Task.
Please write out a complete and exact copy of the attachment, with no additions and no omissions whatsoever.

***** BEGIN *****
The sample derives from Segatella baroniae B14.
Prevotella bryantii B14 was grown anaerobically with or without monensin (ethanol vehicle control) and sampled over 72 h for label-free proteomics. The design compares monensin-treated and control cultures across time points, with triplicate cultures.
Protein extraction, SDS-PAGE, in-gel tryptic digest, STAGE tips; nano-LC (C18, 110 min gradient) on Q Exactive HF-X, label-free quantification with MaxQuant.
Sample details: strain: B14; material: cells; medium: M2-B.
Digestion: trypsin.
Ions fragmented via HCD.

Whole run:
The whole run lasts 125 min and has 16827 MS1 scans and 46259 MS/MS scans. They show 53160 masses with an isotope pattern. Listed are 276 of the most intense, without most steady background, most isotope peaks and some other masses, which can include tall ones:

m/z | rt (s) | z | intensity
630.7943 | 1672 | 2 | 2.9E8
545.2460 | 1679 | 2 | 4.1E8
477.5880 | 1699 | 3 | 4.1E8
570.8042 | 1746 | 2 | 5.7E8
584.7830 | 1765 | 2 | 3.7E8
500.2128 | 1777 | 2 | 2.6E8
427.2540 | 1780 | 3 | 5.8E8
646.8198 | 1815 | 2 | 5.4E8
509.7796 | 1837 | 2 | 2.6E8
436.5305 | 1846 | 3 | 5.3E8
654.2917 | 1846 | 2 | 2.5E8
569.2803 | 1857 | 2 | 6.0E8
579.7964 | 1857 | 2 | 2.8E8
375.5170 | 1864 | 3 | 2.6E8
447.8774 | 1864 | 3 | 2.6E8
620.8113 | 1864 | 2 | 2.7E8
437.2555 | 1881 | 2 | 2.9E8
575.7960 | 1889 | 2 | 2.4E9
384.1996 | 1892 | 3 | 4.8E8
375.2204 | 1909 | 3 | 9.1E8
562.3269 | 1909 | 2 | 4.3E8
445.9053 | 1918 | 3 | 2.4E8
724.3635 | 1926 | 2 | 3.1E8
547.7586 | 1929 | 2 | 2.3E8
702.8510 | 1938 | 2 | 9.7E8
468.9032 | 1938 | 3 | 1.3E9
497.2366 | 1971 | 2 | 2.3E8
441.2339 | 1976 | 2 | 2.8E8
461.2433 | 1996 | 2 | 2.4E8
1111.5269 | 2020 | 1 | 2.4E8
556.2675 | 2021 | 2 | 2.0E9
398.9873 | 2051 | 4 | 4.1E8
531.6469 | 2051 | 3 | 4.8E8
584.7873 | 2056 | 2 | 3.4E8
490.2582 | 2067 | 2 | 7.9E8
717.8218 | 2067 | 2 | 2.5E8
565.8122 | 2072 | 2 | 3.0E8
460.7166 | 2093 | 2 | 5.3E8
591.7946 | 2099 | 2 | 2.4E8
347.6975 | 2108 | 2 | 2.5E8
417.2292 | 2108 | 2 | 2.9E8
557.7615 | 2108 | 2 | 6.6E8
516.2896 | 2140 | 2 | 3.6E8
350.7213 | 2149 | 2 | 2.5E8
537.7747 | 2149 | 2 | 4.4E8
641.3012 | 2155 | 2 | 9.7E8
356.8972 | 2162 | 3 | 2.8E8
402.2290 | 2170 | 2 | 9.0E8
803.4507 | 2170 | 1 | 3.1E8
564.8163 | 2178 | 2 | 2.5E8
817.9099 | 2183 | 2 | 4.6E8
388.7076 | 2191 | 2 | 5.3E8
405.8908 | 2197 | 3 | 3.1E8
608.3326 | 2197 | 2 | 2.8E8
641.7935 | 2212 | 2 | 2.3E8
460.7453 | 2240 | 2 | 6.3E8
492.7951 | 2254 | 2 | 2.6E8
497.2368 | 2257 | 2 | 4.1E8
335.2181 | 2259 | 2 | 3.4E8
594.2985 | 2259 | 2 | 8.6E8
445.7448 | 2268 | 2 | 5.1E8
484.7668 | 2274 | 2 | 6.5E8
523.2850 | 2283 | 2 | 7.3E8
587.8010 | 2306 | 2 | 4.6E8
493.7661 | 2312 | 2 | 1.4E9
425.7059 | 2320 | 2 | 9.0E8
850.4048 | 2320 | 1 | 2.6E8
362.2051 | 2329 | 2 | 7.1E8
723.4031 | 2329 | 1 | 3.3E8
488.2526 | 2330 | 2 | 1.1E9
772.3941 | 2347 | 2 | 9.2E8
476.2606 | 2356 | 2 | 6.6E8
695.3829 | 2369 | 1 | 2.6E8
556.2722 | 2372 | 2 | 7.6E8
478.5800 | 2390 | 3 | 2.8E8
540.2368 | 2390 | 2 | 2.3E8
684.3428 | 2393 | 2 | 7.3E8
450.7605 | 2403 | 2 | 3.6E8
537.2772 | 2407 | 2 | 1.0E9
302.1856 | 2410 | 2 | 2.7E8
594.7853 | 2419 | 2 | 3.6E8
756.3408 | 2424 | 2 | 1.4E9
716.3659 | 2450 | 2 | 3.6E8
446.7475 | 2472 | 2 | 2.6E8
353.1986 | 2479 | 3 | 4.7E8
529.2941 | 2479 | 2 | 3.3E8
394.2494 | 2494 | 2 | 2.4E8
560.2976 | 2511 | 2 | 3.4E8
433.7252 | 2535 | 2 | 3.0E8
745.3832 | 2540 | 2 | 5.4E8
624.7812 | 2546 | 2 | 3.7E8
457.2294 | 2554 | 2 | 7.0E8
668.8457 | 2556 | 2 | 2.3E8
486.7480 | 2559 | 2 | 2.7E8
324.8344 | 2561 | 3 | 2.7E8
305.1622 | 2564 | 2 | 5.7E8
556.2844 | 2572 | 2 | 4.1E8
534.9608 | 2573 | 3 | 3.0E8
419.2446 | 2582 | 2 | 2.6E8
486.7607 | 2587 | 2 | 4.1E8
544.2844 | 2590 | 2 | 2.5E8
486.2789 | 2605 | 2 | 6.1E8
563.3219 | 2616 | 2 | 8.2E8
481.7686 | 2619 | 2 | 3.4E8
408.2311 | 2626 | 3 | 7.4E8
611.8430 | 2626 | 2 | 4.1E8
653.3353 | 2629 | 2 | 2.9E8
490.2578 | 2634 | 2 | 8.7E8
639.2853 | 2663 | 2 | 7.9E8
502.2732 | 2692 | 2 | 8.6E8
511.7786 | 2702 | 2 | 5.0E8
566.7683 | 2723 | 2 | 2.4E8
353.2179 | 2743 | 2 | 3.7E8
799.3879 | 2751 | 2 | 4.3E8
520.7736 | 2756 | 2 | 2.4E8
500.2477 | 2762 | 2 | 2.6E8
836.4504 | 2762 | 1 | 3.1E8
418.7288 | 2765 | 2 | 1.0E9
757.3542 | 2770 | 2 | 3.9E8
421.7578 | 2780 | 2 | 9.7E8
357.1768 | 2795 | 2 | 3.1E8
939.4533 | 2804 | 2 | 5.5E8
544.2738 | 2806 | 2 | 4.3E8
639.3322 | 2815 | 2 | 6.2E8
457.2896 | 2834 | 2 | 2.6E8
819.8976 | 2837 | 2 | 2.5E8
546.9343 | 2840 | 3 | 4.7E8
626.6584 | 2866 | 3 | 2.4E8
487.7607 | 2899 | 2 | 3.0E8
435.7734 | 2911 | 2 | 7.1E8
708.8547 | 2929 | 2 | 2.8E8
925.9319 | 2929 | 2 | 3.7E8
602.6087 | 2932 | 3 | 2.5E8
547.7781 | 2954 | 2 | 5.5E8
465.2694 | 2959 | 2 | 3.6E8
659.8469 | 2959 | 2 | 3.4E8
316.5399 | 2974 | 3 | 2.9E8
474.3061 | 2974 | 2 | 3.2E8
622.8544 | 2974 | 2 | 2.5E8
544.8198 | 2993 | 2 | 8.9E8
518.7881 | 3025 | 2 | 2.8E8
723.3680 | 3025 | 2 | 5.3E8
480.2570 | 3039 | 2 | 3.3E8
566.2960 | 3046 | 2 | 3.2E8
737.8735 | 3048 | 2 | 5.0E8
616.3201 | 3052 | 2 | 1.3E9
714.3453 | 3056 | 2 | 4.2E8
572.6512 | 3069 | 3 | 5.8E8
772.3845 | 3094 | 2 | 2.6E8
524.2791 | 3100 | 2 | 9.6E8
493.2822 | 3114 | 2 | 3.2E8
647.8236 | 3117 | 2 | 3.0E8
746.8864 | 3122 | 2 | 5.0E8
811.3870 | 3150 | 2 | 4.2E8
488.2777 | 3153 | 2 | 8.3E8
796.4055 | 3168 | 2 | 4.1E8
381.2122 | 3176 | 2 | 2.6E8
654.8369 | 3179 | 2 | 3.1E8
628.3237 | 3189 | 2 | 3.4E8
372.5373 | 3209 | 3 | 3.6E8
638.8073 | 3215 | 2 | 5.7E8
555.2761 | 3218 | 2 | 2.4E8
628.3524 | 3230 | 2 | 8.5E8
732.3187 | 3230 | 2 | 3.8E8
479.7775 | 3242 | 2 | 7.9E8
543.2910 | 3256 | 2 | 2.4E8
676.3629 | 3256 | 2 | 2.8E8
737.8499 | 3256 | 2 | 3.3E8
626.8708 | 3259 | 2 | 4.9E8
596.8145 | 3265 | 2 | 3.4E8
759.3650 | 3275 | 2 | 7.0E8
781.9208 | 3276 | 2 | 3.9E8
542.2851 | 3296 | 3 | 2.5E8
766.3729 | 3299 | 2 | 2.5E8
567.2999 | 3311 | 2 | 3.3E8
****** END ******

The sample derives from Segatella baroniae B14.
Prevotella bryantii B14 was grown anaerobically with or without monensin (ethanol vehicle control) and sampled over 72 h for label-free proteomics. The design compares monensin-treated and control cultures across time points, with triplicate cultures.
Protein extraction, SDS-PAGE, in-gel tryptic digest, STAGE tips; nano-LC (C18, 110 min gradient) on Q Exactive HF-X, label-free quantification with MaxQuant.
Sample details: strain: B14; material: cells; medium: M2-B.
Digestion: trypsin.
Ions fragmented via HCD.

Whole run:
The whole run lasts 125 min and has 16827 MS1 scans and 46259 MS/MS scans. They show 53160 masses with an isotope pattern. Listed are 276 of the most intense, without most steady background, most isotope peaks and some other masses, which can include tall ones:

m/z | rt (s) | z | intensity
630.7943 | 1672 | 2 | 2.9E8
545.2460 | 1679 | 2 | 4.1E8
477.5880 | 1699 | 3 | 4.1E8
570.8042 | 1746 | 2 | 5.7E8
584.7830 | 1765 | 2 | 3.7E8
500.2128 | 1777 | 2 | 2.6E8
427.2540 | 1780 | 3 | 5.8E8
646.8198 | 1815 | 2 | 5.4E8
509.7796 | 1837 | 2 | 2.6E8
436.5305 | 1846 | 3 | 5.3E8
654.2917 | 1846 | 2 | 2.5E8
569.2803 | 1857 | 2 | 6.0E8
579.7964 | 1857 | 2 | 2.8E8
375.5170 | 1864 | 3 | 2.6E8
447.8774 | 1864 | 3 | 2.6E8
620.8113 | 1864 | 2 | 2.7E8
437.2555 | 1881 | 2 | 2.9E8
575.7960 | 1889 | 2 | 2.4E9
384.1996 | 1892 | 3 | 4.8E8
375.2204 | 1909 | 3 | 9.1E8
562.3269 | 1909 | 2 | 4.3E8
445.9053 | 1918 | 3 | 2.4E8
724.3635 | 1926 | 2 | 3.1E8
547.7586 | 1929 | 2 | 2.3E8
702.8510 | 1938 | 2 | 9.7E8
468.9032 | 1938 | 3 | 1.3E9
497.2366 | 1971 | 2 | 2.3E8
441.2339 | 1976 | 2 | 2.8E8
461.2433 | 1996 | 2 | 2.4E8
1111.5269 | 2020 | 1 | 2.4E8
556.2675 | 2021 | 2 | 2.0E9
398.9873 | 2051 | 4 | 4.1E8
531.6469 | 2051 | 3 | 4.8E8
584.7873 | 2056 | 2 | 3.4E8
490.2582 | 2067 | 2 | 7.9E8
717.8218 | 2067 | 2 | 2.5E8
565.8122 | 2072 | 2 | 3.0E8
460.7166 | 2093 | 2 | 5.3E8
591.7946 | 2099 | 2 | 2.4E8
347.6975 | 2108 | 2 | 2.5E8
417.2292 | 2108 | 2 | 2.9E8
557.7615 | 2108 | 2 | 6.6E8
516.2896 | 2140 | 2 | 3.6E8
350.7213 | 2149 | 2 | 2.5E8
537.7747 | 2149 | 2 | 4.4E8
641.3012 | 2155 | 2 | 9.7E8
356.8972 | 2162 | 3 | 2.8E8
402.2290 | 2170 | 2 | 9.0E8
803.4507 | 2170 | 1 | 3.1E8
564.8163 | 2178 | 2 | 2.5E8
817.9099 | 2183 | 2 | 4.6E8
388.7076 | 2191 | 2 | 5.3E8
405.8908 | 2197 | 3 | 3.1E8
608.3326 | 2197 | 2 | 2.8E8
641.7935 | 2212 | 2 | 2.3E8
460.7453 | 2240 | 2 | 6.3E8
492.7951 | 2254 | 2 | 2.6E8
497.2368 | 2257 | 2 | 4.1E8
335.2181 | 2259 | 2 | 3.4E8
594.2985 | 2259 | 2 | 8.6E8
445.7448 | 2268 | 2 | 5.1E8
484.7668 | 2274 | 2 | 6.5E8
523.2850 | 2283 | 2 | 7.3E8
587.8010 | 2306 | 2 | 4.6E8
493.7661 | 2312 | 2 | 1.4E9
425.7059 | 2320 | 2 | 9.0E8
850.4048 | 2320 | 1 | 2.6E8
362.2051 | 2329 | 2 | 7.1E8
723.4031 | 2329 | 1 | 3.3E8
488.2526 | 2330 | 2 | 1.1E9
772.3941 | 2347 | 2 | 9.2E8
476.2606 | 2356 | 2 | 6.6E8
695.3829 | 2369 | 1 | 2.6E8
556.2722 | 2372 | 2 | 7.6E8
478.5800 | 2390 | 3 | 2.8E8
540.2368 | 2390 | 2 | 2.3E8
684.3428 | 2393 | 2 | 7.3E8
450.7605 | 2403 | 2 | 3.6E8
537.2772 | 2407 | 2 | 1.0E9
302.1856 | 2410 | 2 | 2.7E8
594.7853 | 2419 | 2 | 3.6E8
756.3408 | 2424 | 2 | 1.4E9
716.3659 | 2450 | 2 | 3.6E8
446.7475 | 2472 | 2 | 2.6E8
353.1986 | 2479 | 3 | 4.7E8
529.2941 | 2479 | 2 | 3.3E8
394.2494 | 2494 | 2 | 2.4E8
560.2976 | 2511 | 2 | 3.4E8
433.7252 | 2535 | 2 | 3.0E8
745.3832 | 2540 | 2 | 5.4E8
624.7812 | 2546 | 2 | 3.7E8
457.2294 | 2554 | 2 | 7.0E8
668.8457 | 2556 | 2 | 2.3E8
486.7480 | 2559 | 2 | 2.7E8
324.8344 | 2561 | 3 | 2.7E8
305.1622 | 2564 | 2 | 5.7E8
556.2844 | 2572 | 2 | 4.1E8
534.9608 | 2573 | 3 | 3.0E8
419.2446 | 2582 | 2 | 2.6E8
486.7607 | 2587 | 2 | 4.1E8
544.2844 | 2590 | 2 | 2.5E8
486.2789 | 2605 | 2 | 6.1E8
563.3219 | 2616 | 2 | 8.2E8
481.7686 | 2619 | 2 | 3.4E8
408.2311 | 2626 | 3 | 7.4E8
611.8430 | 2626 | 2 | 4.1E8
653.3353 | 2629 | 2 | 2.9E8
490.2578 | 2634 | 2 | 8.7E8
639.2853 | 2663 | 2 | 7.9E8
502.2732 | 2692 | 2 | 8.6E8
511.7786 | 2702 | 2 | 5.0E8
566.7683 | 2723 | 2 | 2.4E8
353.2179 | 2743 | 2 | 3.7E8
799.3879 | 2751 | 2 | 4.3E8
520.7736 | 2756 | 2 | 2.4E8
500.2477 | 2762 | 2 | 2.6E8
836.4504 | 2762 | 1 | 3.1E8
418.7288 | 2765 | 2 | 1.0E9
757.3542 | 2770 | 2 | 3.9E8
421.7578 | 2780 | 2 | 9.7E8
357.1768 | 2795 | 2 | 3.1E8
939.4533 | 2804 | 2 | 5.5E8
544.2738 | 2806 | 2 | 4.3E8
639.3322 | 2815 | 2 | 6.2E8
457.2896 | 2834 | 2 | 2.6E8
819.8976 | 2837 | 2 | 2.5E8
546.9343 | 2840 | 3 | 4.7E8
626.6584 | 2866 | 3 | 2.4E8
487.7607 | 2899 | 2 | 3.0E8
435.7734 | 2911 | 2 | 7.1E8
708.8547 | 2929 | 2 | 2.8E8
925.9319 | 2929 | 2 | 3.7E8
602.6087 | 2932 | 3 | 2.5E8
547.7781 | 2954 | 2 | 5.5E8
465.2694 | 2959 | 2 | 3.6E8
659.8469 | 2959 | 2 | 3.4E8
316.5399 | 2974 | 3 | 2.9E8
474.3061 | 2974 | 2 | 3.2E8
622.8544 | 2974 | 2 | 2.5E8
544.8198 | 2993 | 2 | 8.9E8
518.7881 | 3025 | 2 | 2.8E8
723.3680 | 3025 | 2 | 5.3E8
480.2570 | 3039 | 2 | 3.3E8
566.2960 | 3046 | 2 | 3.2E8
737.8735 | 3048 | 2 | 5.0E8
616.3201 | 3052 | 2 | 1.3E9
714.3453 | 3056 | 2 | 4.2E8
572.6512 | 3069 | 3 | 5.8E8
772.3845 | 3094 | 2 | 2.6E8
524.2791 | 3100 | 2 | 9.6E8
493.2822 | 3114 | 2 | 3.2E8
647.8236 | 3117 | 2 | 3.0E8
746.8864 | 3122 | 2 | 5.0E8
811.3870 | 3150 | 2 | 4.2E8
488.2777 | 3153 | 2 | 8.3E8
796.4055 | 3168 | 2 | 4.1E8
381.2122 | 3176 | 2 | 2.6E8
654.8369 | 3179 | 2 | 3.1E8
628.3237 | 3189 | 2 | 3.4E8
372.5373 | 3209 | 3 | 3.6E8
638.8073 | 3215 | 2 | 5.7E8
555.2761 | 3218 | 2 | 2.4E8
628.3524 | 3230 | 2 | 8.5E8
732.3187 | 3230 | 2 | 3.8E8
479.7775 | 3242 | 2 | 7.9E8
543.2910 | 3256 | 2 | 2.4E8
676.3629 | 3256 | 2 | 2.8E8
737.8499 | 3256 | 2 | 3.3E8
626.8708 | 3259 | 2 | 4.9E8
596.8145 | 3265 | 2 | 3.4E8
759.3650 | 3275 | 2 | 7.0E8
781.9208 | 3276 | 2 | 3.9E8
542.2851 | 3296 | 3 | 2.5E8
766.3729 | 3299 | 2 | 2.5E8
567.2999 | 3311 | 2 | 3.3E8